Perhaps I am just special, but for some reason, it seems that people are over looking these things called electives. It seems to me, that even if there are not career fields presented that you are interested in, there is the oppertunity to have fun.

- At least it's pretty widely recognized that there is something wrong with the system. The fact that the U.S. Congress enacted "No Child Left Behind" implies that many students are, in fact, left behind. Yet that legislation doesn't address the vital issues of student choice and individualized instruction -- or how much some students truly detest school.

I would argue that they have recognized the failing in the school system, but cannot do anything about it, simply because of the funds required, and the fact that they cannot tailor to every single student's taste, but they can only try. Also, to reference the students detesting school, I would wonder if that is not them detesting school, but American simply becoming lazy.

- If assessment methods are developed that enable would-be students to instead handle their education on their own (or with help from people they select) and then prove that they are in fact more educated than their school-going peers, the battle lines will be drawn, so to speak. Independent learners would then be in a strong position to demand that they not be forced to attend school. Recent research into how learning works and individual differences provide further support for this position.

Yes, while it is true that some work independently better, where does socialization come into play? If we all learned at our own little hobbles that we call homes, would it not restrict us as to what we can learn? School provides you with a forum to learn, along with your peers, and that there is oppertunity to change the school, through participating in it. Don't like how the preppy kids always become class president? Run for it yourself! Don't like how the computers are managed? Join computer club! Don't like the athletic program? Petition to have it changed. I believe that the media for change is present, it is the fault of the students for not using it.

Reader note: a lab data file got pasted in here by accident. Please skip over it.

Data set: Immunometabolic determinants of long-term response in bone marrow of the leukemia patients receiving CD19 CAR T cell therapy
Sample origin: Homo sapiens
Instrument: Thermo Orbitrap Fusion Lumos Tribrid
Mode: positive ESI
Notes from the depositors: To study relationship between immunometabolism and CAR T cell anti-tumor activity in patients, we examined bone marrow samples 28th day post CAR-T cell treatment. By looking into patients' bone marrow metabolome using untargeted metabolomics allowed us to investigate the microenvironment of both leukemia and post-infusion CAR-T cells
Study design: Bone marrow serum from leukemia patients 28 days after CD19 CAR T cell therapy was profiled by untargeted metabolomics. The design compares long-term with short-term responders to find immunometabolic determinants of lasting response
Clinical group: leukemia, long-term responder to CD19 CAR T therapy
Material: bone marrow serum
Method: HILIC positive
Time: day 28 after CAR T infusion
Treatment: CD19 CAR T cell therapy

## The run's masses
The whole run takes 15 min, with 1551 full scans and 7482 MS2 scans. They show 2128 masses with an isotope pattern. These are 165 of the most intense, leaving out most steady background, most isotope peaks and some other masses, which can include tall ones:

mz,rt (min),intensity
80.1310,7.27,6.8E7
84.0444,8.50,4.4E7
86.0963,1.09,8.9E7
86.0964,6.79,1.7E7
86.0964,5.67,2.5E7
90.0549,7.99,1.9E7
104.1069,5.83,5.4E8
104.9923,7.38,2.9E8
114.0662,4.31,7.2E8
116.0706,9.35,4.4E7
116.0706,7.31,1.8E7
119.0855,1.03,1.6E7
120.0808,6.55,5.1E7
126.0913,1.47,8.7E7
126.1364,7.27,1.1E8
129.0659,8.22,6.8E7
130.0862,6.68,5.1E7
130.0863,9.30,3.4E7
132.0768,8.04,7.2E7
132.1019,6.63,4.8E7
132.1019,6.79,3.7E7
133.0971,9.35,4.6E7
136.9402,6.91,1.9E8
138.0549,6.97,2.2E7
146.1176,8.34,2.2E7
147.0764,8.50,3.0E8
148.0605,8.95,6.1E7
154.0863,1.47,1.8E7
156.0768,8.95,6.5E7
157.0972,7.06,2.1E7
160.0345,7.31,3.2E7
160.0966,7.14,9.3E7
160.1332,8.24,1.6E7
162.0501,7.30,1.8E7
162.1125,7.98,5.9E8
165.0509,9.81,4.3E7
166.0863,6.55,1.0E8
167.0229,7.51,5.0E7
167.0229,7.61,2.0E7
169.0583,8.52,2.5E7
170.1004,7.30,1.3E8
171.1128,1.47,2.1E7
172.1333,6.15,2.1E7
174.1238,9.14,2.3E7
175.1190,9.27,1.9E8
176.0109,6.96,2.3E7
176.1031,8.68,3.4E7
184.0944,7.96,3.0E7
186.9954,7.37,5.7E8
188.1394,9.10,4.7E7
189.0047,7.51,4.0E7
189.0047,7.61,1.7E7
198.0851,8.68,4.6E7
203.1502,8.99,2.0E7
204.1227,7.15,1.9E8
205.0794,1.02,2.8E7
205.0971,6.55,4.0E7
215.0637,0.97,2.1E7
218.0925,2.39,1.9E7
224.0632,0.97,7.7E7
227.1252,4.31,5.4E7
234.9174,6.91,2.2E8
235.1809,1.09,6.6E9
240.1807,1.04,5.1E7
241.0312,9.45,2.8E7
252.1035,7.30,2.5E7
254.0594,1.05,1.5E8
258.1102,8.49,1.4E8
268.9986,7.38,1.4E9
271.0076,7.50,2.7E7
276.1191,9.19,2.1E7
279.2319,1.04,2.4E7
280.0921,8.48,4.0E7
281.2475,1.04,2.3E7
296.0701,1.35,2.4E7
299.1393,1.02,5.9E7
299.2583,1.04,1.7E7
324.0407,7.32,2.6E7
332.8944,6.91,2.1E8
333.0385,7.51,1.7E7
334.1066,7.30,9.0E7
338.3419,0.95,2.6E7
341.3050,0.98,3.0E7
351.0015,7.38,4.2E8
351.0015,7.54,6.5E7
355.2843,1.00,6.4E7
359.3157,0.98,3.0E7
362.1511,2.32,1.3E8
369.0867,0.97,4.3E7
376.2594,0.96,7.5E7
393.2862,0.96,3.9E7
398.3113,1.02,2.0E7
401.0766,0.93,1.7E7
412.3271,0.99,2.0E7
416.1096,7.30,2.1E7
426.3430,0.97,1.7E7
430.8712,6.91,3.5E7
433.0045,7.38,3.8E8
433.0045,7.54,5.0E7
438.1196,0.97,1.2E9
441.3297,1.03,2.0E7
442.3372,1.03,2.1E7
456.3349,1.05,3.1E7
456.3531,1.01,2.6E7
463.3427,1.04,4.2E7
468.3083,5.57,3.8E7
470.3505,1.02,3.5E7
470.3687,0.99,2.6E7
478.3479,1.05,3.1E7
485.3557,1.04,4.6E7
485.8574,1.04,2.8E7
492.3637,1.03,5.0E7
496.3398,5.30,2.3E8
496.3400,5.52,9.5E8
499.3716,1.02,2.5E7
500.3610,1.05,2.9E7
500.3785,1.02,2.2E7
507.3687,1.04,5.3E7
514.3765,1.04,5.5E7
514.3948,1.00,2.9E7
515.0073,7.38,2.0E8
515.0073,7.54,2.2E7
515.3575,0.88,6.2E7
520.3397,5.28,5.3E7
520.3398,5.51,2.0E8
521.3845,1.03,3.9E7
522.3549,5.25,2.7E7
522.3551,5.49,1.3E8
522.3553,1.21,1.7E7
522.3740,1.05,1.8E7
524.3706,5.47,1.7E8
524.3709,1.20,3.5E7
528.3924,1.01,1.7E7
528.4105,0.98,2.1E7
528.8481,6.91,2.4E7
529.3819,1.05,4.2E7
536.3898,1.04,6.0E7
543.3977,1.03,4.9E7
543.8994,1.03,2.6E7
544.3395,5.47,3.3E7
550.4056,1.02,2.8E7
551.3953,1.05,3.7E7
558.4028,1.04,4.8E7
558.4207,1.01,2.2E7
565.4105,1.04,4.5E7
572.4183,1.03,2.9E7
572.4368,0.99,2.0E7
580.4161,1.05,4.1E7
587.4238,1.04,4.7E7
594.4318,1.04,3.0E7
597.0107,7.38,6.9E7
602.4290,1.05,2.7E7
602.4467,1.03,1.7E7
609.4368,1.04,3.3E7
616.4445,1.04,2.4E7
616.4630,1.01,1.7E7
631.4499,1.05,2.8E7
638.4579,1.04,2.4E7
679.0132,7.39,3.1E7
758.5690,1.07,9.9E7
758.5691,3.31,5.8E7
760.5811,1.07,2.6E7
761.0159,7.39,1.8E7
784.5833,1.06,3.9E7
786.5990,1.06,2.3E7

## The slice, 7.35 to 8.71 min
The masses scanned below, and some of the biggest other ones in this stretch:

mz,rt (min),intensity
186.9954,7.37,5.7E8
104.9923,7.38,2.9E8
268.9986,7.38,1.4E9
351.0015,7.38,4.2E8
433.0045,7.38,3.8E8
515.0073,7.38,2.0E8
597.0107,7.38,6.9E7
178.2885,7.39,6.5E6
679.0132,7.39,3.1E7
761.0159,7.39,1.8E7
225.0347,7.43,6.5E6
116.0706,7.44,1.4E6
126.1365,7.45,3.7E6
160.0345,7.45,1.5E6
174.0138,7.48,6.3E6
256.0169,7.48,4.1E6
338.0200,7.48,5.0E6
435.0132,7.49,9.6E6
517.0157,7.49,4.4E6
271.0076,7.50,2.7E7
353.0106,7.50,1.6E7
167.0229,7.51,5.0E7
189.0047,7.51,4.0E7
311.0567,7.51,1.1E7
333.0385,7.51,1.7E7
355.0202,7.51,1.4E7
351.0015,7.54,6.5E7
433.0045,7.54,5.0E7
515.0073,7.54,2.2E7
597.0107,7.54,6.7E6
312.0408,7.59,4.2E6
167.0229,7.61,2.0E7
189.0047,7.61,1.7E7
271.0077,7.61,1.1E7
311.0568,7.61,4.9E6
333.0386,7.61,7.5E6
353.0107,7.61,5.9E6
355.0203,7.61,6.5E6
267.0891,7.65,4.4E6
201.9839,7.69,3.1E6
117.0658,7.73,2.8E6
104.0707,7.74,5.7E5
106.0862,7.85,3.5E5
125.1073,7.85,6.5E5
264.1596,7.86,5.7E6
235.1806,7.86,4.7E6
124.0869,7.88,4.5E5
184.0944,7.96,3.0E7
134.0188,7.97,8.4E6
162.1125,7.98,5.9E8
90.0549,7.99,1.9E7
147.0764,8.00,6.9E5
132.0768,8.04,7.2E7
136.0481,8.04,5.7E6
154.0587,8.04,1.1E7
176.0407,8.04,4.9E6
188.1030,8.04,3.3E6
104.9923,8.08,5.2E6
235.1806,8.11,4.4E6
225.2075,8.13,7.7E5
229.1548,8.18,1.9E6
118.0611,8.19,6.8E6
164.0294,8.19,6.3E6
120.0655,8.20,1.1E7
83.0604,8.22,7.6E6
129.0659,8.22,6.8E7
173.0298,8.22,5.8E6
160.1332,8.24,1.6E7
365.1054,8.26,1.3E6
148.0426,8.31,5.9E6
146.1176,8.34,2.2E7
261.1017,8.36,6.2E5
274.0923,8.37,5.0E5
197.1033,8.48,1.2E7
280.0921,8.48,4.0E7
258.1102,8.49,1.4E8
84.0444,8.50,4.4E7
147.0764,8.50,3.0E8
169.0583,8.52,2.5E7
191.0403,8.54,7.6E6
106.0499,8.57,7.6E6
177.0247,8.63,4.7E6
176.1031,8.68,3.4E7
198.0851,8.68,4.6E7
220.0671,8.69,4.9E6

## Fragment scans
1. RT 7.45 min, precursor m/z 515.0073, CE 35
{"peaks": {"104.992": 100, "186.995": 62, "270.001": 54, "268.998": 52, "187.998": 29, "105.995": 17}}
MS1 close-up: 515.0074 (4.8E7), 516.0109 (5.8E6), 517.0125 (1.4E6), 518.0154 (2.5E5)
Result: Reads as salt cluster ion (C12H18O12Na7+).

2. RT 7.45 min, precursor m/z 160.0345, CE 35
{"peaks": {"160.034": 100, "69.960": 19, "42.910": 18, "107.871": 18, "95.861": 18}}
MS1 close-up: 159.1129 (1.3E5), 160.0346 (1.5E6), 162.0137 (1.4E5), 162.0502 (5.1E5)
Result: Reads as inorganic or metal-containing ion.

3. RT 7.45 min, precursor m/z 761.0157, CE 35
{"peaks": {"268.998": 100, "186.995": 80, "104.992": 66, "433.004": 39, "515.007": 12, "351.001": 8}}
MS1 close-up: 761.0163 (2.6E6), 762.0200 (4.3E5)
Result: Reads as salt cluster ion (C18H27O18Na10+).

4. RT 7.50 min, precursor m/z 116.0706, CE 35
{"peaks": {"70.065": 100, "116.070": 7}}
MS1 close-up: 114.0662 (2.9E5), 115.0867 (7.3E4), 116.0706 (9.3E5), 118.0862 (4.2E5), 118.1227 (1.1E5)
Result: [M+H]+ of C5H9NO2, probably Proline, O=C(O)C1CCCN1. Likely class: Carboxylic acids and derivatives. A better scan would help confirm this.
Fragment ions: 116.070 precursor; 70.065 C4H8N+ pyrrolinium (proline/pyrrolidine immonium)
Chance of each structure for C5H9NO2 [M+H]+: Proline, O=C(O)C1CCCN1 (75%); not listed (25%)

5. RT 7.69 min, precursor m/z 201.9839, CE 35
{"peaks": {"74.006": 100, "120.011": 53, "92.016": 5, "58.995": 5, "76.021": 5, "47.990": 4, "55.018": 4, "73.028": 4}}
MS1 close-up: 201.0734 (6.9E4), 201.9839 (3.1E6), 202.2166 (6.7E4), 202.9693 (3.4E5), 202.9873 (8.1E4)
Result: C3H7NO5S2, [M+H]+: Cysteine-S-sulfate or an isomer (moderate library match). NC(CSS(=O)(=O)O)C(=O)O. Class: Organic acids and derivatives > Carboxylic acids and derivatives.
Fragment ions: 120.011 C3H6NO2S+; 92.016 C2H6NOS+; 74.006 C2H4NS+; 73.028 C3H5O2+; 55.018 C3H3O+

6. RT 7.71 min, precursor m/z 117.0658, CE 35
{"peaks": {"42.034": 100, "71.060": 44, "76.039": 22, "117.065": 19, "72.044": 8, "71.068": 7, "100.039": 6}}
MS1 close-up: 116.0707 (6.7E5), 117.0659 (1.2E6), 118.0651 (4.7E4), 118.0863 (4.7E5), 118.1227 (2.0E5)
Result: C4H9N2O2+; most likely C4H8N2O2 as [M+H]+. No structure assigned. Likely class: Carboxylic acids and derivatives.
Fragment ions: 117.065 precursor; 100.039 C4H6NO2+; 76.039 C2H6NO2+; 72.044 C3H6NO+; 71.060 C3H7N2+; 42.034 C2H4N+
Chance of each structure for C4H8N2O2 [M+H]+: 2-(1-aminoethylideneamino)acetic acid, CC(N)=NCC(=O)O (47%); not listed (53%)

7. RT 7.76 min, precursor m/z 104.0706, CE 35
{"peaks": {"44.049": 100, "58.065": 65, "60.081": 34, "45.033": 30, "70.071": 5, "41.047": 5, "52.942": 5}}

- In the end, the government, the public, and parents will want to see proof that people are actually learning, and this will require some kind of standards and assessment. But at a minimum, students ought to be able to expect a substantial amount of input into how they go about learning required material, and even what mix of content is required ("flexible standards".

No denying that every student learns at a different pace, but is the flexible standard actually a good thing? Would this flexible standard incorperate kids who cannot achieve academically, or would this just mask the lackings of someone, to candy coat thier inferiority? While I would like to think that idiots do not exist in this world, unfortunately they do, and at one point in the process, we are the idiot, but does that excuse the fact that some children refuse to learn. If we have the flexible standard, would that not excuse children to just brush off thier assigned work, and refuse to do it? How would this provide a basis for getting knowledge, if the students only get "What they want to hear"?


- One sign of hope in terms of education research is http://consultingpupils.co.uk/. These people are advocating and doing research into actively seeking student opinions about their learning. This makes _total_ sense, and in hindsight it's crazy this is such a new idea (as far as I know). soundout.org is a site that's promoting student participation, but actually putting these ideas into practice does not tend to be easy.

I am going to make a Star Trek reference here. Captain Picard [For those of you who do not like Star Trek, just skip ahead] once had the ship infested by an alien who thought that one of the children was being treated unfairly. Captain Picard then explained to this entity, that rules and standards were created to help and protect children. Would student participation make it so that the rules of the wise are torn down, and that insecure, unbased judgements are made? Not every student who lobbies a heavyweighted petition will do thier research, or look for the outcome. This would put many thousands of ideas into the pool, that would be looked on as "Smart" by the populous, because it touches thier lazy bone, but when infact it would be nothing but a plague to the people.

- Just having discussions like this on this site is a start. Accomplishing much of anything will require figuring out the perspectives, interests, and motives of the various players in the system (I mean everything from family, to schools, to government, to voters.) Some of these people are actively seeking improvement in the education system, there is a huge amount of variation in the level of support they will provide.

Yes, there is a huge level of variation, because each person is limited to what they can do. You may scream your head off as loud as you can, but in the end, what can you actually do? Will talking about it actually fix the problem?

- Protests done without such considerations, and without the backing of solid arguments and a presentation of changes that authorities are able and willing to accept are not likely to get very far.

And last time I checked, the children who did not like school, were failiing. Do we want to stick the need to protest in the hands of those, not willing to do research?